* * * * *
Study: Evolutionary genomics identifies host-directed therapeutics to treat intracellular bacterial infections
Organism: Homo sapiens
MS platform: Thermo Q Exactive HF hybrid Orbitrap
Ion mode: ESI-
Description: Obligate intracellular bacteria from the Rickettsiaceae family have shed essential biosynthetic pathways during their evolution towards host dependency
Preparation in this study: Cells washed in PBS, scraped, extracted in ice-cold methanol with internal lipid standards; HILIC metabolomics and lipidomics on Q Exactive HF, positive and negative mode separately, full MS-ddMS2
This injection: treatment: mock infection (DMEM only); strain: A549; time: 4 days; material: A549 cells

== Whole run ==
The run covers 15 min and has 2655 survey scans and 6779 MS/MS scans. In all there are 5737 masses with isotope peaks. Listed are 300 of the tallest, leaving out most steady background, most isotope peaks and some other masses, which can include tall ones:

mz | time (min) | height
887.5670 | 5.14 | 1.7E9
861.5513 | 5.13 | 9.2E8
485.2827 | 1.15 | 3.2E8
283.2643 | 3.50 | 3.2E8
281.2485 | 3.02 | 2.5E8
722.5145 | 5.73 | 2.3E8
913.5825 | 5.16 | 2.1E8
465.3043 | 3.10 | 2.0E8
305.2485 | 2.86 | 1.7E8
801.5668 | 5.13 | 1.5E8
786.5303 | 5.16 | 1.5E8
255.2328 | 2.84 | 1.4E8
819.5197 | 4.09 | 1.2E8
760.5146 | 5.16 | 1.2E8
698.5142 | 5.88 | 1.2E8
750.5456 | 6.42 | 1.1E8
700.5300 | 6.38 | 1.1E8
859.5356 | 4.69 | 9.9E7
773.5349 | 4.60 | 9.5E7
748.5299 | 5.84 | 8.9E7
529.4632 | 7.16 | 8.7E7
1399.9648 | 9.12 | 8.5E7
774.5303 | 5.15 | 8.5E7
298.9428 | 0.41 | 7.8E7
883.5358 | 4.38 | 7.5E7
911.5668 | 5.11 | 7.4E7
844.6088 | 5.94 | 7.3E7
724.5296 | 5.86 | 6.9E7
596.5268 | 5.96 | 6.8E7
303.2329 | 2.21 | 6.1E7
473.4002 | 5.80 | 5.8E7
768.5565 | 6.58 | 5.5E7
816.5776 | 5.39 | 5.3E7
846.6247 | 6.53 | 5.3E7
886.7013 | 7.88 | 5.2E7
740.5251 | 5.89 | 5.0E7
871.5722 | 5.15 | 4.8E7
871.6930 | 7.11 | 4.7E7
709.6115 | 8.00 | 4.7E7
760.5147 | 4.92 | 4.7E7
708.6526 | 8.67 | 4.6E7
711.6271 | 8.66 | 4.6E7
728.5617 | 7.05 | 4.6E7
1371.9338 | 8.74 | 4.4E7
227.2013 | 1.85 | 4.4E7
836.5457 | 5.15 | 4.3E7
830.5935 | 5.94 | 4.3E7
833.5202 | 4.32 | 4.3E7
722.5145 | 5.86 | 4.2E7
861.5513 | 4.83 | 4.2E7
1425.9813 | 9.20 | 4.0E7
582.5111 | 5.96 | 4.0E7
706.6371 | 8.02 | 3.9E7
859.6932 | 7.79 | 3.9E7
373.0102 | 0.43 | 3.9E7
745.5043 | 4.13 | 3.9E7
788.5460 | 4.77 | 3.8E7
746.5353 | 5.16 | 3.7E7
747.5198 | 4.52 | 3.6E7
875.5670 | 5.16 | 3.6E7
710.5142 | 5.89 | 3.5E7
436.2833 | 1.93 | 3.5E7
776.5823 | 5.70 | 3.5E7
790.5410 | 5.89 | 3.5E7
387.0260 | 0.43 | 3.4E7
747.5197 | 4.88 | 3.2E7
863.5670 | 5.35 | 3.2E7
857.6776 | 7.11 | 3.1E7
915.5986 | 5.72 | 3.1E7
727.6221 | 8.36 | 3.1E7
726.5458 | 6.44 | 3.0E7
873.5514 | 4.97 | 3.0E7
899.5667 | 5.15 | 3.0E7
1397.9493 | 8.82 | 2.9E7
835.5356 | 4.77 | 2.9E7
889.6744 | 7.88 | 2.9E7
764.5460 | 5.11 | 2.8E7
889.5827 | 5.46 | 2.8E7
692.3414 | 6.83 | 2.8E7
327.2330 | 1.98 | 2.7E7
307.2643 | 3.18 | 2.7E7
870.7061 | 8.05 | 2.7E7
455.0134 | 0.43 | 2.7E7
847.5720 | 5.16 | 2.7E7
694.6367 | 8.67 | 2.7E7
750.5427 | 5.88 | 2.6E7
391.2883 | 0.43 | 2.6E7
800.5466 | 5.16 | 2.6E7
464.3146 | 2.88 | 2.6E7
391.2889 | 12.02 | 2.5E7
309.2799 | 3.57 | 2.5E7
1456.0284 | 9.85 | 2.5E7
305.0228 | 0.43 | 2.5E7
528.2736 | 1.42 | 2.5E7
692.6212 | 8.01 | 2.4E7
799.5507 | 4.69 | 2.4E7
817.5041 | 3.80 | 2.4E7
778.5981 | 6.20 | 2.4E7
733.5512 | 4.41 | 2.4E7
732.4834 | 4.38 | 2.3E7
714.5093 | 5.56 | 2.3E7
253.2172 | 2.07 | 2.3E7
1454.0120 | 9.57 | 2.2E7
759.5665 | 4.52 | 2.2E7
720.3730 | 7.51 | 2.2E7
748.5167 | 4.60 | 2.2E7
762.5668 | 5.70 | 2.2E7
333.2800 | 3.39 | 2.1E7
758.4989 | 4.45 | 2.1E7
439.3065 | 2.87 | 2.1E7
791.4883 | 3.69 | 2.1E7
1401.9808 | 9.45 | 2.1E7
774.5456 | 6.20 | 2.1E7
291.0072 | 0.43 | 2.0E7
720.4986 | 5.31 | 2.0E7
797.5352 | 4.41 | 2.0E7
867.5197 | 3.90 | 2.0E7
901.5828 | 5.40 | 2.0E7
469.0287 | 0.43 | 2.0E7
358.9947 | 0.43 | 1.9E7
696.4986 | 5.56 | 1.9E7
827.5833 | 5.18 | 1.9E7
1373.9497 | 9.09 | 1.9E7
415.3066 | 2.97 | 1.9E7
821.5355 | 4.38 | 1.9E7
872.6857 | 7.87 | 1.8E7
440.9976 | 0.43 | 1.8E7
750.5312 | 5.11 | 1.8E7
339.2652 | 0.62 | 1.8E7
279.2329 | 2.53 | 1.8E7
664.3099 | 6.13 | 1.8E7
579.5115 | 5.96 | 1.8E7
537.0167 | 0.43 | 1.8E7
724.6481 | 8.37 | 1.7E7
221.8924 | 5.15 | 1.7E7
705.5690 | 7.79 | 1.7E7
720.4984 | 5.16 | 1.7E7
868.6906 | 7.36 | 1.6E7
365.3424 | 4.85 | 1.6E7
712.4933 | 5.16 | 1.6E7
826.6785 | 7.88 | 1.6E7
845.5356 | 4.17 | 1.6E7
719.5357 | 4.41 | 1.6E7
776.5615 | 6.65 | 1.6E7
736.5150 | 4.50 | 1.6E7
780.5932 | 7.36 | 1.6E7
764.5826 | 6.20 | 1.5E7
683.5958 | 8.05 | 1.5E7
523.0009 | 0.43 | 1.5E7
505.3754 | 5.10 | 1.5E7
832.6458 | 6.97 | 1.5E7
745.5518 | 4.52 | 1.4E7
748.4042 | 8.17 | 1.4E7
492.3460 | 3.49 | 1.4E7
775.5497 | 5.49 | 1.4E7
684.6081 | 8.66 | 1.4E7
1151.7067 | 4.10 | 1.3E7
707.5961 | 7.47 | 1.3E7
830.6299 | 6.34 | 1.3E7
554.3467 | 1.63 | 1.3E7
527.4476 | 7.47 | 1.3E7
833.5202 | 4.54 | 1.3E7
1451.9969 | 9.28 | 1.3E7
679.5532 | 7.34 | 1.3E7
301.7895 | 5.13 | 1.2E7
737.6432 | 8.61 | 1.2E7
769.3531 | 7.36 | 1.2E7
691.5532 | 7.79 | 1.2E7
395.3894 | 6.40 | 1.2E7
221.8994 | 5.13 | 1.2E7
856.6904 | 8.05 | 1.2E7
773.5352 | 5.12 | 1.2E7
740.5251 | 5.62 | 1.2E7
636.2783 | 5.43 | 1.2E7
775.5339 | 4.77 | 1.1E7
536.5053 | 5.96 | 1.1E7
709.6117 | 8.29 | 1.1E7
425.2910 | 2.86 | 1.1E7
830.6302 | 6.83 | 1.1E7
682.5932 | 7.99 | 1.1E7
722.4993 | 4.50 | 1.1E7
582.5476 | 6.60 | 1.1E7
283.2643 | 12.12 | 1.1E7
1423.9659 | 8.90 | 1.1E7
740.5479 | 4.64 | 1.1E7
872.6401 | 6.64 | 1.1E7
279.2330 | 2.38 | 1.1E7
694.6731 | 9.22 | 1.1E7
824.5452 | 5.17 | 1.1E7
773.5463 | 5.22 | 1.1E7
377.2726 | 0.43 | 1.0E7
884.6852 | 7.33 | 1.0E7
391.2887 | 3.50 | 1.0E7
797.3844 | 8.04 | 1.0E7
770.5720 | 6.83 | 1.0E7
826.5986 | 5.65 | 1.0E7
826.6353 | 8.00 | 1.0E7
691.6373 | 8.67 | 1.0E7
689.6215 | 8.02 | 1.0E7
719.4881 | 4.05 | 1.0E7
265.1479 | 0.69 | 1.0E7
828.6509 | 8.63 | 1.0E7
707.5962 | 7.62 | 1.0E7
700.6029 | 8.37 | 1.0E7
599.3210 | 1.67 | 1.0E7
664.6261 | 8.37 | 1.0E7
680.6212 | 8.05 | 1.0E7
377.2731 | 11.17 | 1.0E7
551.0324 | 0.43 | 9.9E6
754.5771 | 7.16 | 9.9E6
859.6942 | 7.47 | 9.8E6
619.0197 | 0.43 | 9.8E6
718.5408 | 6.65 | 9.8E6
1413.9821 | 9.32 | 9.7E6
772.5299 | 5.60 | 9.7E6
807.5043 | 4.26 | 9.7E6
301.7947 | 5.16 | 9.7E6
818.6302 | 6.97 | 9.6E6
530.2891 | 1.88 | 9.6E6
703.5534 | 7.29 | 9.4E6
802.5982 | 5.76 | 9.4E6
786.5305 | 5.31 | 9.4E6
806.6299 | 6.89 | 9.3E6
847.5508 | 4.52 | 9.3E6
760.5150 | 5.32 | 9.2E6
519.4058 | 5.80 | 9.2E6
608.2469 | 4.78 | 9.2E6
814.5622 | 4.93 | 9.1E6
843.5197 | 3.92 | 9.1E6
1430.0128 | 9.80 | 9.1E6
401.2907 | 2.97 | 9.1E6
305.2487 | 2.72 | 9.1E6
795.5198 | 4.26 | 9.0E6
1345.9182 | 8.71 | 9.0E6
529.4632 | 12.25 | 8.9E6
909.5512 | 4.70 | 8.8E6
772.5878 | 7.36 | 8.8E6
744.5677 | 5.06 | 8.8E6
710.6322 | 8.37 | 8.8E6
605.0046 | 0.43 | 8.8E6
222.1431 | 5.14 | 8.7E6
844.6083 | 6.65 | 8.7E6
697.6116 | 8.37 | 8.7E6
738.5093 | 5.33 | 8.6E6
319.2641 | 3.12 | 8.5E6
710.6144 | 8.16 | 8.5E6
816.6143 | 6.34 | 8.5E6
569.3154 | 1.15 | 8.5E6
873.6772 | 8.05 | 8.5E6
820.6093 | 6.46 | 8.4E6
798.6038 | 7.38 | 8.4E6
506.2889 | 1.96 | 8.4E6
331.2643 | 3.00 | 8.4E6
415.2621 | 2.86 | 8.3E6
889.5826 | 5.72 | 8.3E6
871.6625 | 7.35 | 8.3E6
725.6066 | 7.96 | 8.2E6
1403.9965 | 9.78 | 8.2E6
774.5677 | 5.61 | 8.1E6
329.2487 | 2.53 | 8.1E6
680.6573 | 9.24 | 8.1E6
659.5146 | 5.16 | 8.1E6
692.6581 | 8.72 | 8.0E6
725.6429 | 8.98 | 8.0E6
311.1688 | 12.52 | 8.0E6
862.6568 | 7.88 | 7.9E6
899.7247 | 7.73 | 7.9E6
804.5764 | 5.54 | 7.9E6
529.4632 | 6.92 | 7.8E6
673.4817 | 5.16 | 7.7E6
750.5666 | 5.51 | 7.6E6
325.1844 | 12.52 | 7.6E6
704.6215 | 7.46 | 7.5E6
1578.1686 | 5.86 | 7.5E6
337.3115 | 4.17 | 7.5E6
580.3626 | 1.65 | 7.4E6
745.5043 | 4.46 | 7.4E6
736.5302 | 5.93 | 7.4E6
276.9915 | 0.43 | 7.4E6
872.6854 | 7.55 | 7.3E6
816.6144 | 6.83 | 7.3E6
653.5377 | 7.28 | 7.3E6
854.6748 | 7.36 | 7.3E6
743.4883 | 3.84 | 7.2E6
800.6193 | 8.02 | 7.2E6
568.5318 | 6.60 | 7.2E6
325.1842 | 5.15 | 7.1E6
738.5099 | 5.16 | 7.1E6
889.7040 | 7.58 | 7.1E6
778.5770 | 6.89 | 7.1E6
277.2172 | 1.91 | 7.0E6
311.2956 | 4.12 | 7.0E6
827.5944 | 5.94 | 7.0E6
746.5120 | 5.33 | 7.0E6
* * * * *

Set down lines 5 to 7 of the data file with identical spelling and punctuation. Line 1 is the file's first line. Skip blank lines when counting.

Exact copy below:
Description: Obligate intracellular bacteria from the Rickettsiaceae family have shed essential biosynthetic pathways during their evolution towards host dependency
Preparation in this study: Cells washed in PBS, scraped, extracted in ice-cold methanol with internal lipid standards; HILIC metabolomics and lipidomics on Q Exactive HF, positive and negative mode separately, full MS-ddMS2
This injection: treatment: mock infection (DMEM only); strain: A549; time: 4 days; material: A549 cells